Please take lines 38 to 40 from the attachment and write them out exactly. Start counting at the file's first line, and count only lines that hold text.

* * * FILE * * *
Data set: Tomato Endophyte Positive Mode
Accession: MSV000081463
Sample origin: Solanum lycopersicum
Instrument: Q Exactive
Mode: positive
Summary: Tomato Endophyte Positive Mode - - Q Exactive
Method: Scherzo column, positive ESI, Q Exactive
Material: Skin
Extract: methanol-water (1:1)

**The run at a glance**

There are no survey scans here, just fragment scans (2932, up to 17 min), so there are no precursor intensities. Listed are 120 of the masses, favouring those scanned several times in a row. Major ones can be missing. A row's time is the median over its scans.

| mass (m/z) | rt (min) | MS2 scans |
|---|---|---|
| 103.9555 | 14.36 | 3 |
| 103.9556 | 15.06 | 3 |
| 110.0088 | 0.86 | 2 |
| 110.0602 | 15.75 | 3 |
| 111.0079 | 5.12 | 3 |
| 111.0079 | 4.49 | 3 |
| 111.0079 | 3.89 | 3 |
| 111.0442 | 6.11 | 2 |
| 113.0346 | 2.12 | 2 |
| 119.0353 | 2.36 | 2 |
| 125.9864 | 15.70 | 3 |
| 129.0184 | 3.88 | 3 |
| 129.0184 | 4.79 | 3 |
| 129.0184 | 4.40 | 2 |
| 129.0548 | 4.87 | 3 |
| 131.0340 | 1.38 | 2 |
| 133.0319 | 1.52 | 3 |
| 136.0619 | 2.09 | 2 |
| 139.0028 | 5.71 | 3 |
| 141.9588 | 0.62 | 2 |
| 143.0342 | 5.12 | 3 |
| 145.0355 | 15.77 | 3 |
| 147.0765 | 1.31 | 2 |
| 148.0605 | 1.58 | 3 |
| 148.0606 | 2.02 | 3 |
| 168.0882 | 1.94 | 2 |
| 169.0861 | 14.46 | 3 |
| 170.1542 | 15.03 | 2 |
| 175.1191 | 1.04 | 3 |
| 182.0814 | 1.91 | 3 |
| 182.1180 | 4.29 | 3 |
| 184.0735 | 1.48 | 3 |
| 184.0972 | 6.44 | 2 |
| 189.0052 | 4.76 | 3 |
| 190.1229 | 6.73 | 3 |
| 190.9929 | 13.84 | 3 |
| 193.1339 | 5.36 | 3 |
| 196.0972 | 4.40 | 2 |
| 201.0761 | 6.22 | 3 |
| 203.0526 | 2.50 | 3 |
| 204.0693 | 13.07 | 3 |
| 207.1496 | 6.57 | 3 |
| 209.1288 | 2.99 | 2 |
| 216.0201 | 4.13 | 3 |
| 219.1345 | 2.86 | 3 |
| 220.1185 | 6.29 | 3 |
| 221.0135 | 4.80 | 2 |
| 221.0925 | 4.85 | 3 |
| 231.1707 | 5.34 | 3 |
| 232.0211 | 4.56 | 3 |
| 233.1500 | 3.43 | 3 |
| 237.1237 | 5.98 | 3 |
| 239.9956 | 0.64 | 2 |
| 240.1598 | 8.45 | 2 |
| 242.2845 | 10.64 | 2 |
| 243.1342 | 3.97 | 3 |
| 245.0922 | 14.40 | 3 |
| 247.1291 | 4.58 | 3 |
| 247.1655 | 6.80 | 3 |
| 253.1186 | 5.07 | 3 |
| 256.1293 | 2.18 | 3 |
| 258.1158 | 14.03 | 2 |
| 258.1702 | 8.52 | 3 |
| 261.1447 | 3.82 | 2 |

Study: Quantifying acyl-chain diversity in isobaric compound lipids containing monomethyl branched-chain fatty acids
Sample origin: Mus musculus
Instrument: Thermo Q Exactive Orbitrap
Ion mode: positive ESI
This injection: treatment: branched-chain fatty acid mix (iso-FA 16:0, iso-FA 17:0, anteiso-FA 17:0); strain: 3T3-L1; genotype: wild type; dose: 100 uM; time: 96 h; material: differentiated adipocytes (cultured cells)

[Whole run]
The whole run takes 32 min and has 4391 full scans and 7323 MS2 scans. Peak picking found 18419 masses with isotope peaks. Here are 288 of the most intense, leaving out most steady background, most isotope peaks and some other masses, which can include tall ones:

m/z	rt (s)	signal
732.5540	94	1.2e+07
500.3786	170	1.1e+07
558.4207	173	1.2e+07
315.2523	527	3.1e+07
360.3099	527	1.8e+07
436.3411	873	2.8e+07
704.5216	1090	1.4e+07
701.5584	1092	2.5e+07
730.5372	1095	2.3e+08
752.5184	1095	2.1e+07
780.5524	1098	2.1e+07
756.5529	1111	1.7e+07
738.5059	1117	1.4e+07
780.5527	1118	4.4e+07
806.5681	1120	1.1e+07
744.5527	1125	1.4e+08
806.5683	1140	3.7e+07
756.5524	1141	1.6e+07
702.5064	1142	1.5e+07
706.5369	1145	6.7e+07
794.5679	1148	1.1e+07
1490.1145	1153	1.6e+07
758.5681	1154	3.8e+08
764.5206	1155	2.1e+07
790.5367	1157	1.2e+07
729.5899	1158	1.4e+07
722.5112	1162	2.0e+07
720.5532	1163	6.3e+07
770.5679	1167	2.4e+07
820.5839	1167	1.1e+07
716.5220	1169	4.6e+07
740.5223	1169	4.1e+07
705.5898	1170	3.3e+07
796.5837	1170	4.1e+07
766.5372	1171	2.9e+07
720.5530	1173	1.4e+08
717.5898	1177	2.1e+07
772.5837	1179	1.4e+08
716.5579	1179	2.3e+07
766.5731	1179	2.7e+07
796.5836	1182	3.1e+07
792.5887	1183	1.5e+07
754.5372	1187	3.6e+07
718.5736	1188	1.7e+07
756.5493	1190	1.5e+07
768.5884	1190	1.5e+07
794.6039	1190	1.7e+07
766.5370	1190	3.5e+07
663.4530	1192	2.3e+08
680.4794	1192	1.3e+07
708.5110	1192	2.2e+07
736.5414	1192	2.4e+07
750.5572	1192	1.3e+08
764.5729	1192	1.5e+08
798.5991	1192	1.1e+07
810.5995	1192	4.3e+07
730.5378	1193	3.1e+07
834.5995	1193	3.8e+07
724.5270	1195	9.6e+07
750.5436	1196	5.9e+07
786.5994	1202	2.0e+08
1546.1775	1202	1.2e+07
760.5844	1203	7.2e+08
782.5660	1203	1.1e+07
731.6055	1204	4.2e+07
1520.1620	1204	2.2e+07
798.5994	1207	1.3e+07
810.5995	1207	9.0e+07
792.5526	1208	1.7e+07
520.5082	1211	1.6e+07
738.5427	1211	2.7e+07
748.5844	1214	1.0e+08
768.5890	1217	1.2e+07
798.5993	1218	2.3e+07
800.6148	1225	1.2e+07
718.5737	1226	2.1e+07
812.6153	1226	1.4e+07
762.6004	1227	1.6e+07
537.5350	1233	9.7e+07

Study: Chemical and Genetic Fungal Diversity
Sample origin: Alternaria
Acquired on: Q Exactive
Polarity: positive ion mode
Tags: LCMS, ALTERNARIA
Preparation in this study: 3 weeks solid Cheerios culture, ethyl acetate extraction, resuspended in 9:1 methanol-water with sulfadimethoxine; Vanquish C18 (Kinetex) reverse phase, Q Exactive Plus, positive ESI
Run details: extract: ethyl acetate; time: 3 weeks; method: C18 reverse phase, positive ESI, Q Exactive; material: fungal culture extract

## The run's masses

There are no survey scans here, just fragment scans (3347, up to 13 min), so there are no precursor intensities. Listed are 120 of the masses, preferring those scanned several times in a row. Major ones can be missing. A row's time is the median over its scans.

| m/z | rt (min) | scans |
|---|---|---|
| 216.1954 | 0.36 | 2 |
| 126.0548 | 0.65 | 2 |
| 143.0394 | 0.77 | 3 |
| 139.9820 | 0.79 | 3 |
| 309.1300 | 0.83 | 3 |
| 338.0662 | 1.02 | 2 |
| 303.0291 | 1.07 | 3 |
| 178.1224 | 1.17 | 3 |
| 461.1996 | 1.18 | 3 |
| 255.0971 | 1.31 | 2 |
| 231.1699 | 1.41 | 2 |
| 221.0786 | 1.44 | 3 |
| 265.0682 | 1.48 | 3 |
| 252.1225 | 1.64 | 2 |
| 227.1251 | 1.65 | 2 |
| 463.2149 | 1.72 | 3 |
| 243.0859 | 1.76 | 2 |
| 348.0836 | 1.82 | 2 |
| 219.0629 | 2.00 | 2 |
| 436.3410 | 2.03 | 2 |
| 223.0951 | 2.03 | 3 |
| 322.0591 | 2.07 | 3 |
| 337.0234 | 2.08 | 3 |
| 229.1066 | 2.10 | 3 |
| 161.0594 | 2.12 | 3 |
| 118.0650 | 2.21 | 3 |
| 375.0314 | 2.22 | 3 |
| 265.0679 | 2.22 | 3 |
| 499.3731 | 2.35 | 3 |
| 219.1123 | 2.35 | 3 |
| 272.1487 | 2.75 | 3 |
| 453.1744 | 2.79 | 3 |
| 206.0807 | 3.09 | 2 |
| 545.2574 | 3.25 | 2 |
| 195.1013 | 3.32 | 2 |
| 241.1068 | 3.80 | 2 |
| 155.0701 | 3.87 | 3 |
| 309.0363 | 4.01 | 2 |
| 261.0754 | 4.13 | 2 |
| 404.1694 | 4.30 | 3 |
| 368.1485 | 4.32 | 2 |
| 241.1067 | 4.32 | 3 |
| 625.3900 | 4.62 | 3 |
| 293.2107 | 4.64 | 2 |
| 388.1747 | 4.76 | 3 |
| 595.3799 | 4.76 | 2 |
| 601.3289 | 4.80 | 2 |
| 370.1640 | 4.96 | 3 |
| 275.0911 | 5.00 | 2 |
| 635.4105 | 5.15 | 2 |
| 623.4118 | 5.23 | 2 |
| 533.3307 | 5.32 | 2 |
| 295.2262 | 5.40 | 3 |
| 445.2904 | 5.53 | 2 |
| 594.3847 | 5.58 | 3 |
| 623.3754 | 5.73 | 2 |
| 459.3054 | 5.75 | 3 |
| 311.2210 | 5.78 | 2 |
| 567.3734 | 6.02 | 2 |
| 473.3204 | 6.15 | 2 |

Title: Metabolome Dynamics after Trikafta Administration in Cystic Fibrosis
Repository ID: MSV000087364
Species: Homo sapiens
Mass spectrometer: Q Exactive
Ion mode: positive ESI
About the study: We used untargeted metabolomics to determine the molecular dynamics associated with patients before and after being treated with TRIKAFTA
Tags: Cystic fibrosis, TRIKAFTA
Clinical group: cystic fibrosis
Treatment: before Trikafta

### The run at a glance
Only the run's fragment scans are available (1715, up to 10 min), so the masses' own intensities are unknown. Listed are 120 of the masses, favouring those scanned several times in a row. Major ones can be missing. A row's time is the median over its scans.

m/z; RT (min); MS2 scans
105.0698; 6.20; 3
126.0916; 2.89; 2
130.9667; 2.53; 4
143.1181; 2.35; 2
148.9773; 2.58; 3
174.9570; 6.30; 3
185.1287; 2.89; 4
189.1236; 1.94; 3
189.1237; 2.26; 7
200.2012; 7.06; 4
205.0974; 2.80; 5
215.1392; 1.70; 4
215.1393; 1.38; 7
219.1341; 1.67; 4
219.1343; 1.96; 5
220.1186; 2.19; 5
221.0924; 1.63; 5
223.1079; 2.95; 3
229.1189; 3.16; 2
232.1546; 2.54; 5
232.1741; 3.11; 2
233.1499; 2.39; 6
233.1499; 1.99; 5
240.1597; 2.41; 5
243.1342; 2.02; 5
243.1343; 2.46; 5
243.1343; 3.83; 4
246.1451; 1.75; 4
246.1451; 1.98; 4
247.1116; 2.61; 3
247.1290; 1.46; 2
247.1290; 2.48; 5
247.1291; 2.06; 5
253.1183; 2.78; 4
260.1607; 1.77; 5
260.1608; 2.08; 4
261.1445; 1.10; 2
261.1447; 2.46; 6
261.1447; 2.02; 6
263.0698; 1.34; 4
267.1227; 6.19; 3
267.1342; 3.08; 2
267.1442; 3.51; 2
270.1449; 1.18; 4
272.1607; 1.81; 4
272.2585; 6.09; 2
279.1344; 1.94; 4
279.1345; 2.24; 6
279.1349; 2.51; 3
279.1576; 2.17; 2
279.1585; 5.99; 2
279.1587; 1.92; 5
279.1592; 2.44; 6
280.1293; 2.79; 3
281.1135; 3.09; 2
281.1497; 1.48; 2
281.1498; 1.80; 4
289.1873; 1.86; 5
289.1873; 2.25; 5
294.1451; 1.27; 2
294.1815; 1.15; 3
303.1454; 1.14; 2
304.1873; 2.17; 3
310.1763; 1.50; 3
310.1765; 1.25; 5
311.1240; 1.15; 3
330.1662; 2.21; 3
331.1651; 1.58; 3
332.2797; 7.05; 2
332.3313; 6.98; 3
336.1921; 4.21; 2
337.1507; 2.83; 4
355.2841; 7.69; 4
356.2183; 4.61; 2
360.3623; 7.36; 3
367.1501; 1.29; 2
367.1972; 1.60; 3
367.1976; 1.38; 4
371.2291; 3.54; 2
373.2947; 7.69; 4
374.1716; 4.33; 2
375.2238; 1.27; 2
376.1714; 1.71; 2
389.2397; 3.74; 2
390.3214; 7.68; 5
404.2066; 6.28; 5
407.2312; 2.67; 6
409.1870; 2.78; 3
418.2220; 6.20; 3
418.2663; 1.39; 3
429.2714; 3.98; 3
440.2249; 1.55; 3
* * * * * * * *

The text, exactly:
| 148.0606 | 2.02 | 3 |
| 168.0882 | 1.94 | 2 |
| 169.0861 | 14.46 | 3 |